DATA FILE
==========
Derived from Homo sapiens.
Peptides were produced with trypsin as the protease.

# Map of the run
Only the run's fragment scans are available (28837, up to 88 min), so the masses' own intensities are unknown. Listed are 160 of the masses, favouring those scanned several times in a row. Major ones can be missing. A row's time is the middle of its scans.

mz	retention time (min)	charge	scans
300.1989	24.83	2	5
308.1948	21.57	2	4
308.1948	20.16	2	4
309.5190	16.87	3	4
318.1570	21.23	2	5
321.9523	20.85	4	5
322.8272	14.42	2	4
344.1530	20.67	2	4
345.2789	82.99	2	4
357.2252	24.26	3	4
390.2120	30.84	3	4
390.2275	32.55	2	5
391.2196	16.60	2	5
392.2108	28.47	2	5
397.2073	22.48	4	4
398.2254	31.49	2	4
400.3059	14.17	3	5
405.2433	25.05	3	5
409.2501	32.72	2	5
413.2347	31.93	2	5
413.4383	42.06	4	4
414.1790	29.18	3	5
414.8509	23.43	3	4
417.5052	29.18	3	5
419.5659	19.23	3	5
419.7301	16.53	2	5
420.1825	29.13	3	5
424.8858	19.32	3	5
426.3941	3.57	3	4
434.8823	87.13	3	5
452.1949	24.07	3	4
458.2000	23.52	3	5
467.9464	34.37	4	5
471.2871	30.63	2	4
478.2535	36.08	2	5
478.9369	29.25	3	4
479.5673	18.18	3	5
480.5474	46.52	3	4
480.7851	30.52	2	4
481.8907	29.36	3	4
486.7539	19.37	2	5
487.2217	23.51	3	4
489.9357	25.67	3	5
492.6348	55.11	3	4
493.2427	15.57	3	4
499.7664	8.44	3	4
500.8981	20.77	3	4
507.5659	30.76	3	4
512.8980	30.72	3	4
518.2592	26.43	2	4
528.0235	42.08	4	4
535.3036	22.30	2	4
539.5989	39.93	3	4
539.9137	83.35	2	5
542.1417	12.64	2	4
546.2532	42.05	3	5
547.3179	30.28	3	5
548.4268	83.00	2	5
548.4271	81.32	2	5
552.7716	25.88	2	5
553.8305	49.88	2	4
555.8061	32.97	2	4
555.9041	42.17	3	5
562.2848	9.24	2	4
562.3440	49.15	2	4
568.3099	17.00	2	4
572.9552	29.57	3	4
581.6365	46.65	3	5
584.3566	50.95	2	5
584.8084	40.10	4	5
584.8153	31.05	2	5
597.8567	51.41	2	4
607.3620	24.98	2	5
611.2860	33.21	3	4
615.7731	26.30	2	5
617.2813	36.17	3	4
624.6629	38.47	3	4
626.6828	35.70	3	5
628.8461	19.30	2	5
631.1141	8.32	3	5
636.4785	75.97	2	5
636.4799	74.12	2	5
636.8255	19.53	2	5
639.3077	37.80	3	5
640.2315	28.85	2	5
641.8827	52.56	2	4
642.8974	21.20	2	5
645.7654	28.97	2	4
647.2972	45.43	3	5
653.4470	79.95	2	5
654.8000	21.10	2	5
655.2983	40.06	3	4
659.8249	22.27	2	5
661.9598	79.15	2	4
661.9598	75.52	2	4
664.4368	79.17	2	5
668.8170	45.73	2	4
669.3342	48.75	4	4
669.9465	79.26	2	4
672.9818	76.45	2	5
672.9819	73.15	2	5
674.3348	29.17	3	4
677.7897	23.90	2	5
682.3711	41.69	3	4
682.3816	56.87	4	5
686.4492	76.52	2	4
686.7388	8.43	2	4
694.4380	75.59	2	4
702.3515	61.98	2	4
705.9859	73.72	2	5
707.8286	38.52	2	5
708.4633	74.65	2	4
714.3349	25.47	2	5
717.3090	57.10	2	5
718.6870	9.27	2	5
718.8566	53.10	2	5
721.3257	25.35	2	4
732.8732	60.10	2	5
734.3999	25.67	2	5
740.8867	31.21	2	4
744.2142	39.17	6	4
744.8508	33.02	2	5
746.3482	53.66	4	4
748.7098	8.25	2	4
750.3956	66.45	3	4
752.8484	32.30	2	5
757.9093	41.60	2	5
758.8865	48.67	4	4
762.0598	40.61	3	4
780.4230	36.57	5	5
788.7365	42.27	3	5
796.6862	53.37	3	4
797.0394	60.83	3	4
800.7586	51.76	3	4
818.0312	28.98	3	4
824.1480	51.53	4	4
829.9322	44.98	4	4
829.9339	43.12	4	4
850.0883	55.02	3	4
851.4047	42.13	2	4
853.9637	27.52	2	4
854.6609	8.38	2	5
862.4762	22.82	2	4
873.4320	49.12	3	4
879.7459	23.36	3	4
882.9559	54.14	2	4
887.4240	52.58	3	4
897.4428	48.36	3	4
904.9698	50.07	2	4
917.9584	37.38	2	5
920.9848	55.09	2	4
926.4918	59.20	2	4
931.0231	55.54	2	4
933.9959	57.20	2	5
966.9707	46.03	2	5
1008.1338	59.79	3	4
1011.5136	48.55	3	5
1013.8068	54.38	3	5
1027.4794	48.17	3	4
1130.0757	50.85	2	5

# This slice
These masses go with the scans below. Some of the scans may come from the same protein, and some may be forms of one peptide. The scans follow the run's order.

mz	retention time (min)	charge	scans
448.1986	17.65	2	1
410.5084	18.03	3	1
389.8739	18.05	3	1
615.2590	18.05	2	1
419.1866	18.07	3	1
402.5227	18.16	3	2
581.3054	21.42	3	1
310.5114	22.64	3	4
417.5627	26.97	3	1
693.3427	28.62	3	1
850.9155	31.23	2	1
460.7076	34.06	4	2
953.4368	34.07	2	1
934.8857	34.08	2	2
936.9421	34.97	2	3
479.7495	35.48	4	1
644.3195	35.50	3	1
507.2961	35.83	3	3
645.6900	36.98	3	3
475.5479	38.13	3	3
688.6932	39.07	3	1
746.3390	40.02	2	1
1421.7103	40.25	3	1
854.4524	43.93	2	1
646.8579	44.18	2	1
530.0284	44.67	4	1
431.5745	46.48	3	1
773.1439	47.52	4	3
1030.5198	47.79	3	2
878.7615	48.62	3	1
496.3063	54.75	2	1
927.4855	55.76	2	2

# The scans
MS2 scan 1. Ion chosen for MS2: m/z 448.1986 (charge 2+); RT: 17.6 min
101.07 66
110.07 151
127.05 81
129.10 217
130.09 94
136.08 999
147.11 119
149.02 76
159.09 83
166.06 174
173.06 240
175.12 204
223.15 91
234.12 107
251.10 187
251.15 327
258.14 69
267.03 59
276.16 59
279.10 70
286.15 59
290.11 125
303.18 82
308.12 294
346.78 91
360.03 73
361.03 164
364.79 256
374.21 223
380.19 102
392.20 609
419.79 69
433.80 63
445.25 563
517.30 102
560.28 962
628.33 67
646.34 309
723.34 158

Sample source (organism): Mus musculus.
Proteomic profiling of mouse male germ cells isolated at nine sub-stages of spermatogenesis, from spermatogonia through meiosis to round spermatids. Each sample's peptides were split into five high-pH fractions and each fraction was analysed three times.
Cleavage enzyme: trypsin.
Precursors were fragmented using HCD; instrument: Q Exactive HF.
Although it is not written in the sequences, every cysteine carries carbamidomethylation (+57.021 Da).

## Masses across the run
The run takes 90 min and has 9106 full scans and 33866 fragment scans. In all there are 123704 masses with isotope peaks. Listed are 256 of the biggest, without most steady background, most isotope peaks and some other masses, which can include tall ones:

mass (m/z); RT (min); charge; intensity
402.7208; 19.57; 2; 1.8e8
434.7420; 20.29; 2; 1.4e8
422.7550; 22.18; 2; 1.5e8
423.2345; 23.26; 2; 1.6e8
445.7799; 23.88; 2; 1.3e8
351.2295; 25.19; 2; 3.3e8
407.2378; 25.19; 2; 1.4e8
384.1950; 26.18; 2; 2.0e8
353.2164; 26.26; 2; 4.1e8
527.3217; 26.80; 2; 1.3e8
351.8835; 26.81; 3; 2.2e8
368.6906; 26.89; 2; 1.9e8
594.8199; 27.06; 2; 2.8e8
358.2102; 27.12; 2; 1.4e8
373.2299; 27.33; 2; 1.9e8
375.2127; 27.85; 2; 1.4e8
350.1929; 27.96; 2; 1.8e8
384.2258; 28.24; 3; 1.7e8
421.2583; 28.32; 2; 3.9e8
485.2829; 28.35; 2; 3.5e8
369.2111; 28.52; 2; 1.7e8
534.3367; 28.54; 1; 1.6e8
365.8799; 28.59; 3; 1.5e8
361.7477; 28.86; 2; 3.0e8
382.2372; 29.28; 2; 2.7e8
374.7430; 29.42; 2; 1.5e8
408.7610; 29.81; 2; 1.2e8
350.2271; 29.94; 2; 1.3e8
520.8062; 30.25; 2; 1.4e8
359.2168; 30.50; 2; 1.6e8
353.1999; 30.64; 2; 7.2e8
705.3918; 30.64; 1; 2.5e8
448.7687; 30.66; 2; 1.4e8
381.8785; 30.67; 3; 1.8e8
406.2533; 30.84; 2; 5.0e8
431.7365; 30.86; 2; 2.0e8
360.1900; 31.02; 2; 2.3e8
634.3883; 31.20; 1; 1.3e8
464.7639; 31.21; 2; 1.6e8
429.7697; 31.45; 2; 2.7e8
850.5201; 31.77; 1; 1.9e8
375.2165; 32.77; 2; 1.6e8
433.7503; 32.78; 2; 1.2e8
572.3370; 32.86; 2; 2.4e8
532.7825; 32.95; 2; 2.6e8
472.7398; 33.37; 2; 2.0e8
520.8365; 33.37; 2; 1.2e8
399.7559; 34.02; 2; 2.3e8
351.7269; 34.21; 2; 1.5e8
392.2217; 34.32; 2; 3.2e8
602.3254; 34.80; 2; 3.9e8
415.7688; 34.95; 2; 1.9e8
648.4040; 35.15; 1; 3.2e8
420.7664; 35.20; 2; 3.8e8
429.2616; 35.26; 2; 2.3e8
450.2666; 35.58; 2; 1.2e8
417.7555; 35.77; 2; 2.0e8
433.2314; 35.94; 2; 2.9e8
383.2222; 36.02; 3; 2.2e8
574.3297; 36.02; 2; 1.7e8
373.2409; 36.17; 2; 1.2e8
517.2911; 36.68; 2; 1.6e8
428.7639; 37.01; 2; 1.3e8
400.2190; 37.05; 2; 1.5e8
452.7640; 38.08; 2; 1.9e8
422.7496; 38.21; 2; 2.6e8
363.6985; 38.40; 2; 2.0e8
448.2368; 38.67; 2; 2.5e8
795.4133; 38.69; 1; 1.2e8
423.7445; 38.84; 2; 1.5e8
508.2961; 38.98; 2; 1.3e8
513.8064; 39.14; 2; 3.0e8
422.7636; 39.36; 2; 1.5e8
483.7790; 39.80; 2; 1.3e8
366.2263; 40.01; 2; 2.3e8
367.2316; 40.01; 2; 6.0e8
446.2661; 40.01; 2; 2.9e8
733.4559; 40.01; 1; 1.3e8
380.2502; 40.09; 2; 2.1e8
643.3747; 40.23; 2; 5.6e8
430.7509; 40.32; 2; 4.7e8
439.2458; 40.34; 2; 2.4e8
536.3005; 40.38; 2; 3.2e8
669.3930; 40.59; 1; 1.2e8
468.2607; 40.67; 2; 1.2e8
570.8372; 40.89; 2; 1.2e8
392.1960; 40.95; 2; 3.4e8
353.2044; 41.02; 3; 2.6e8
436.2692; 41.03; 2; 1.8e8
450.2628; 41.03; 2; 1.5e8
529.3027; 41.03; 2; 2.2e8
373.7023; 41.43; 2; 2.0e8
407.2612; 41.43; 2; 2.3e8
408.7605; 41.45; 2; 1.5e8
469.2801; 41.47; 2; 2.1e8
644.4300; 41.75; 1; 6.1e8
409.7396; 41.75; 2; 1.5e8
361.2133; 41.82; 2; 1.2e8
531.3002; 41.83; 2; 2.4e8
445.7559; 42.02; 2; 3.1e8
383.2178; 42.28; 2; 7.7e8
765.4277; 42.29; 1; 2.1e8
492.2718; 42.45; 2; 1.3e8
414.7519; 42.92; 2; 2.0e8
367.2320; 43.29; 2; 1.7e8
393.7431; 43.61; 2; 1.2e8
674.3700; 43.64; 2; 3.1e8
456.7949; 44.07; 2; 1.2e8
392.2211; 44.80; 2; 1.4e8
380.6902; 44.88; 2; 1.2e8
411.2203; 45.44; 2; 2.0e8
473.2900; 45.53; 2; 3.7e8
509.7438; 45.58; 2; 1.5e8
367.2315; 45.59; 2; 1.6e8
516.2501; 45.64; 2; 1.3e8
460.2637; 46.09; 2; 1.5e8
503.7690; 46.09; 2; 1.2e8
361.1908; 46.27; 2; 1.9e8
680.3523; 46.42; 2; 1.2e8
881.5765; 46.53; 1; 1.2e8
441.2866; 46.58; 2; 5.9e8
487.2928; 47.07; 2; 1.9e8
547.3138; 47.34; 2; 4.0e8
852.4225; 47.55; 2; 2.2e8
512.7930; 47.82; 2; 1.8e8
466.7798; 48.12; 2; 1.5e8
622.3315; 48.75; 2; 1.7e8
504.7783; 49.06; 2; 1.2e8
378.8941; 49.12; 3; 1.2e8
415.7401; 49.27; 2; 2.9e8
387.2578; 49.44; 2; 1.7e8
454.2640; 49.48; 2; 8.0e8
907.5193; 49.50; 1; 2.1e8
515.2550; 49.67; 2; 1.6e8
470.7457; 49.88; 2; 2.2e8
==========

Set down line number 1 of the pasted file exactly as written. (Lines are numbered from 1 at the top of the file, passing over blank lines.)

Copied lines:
Derived from Homo sapiens.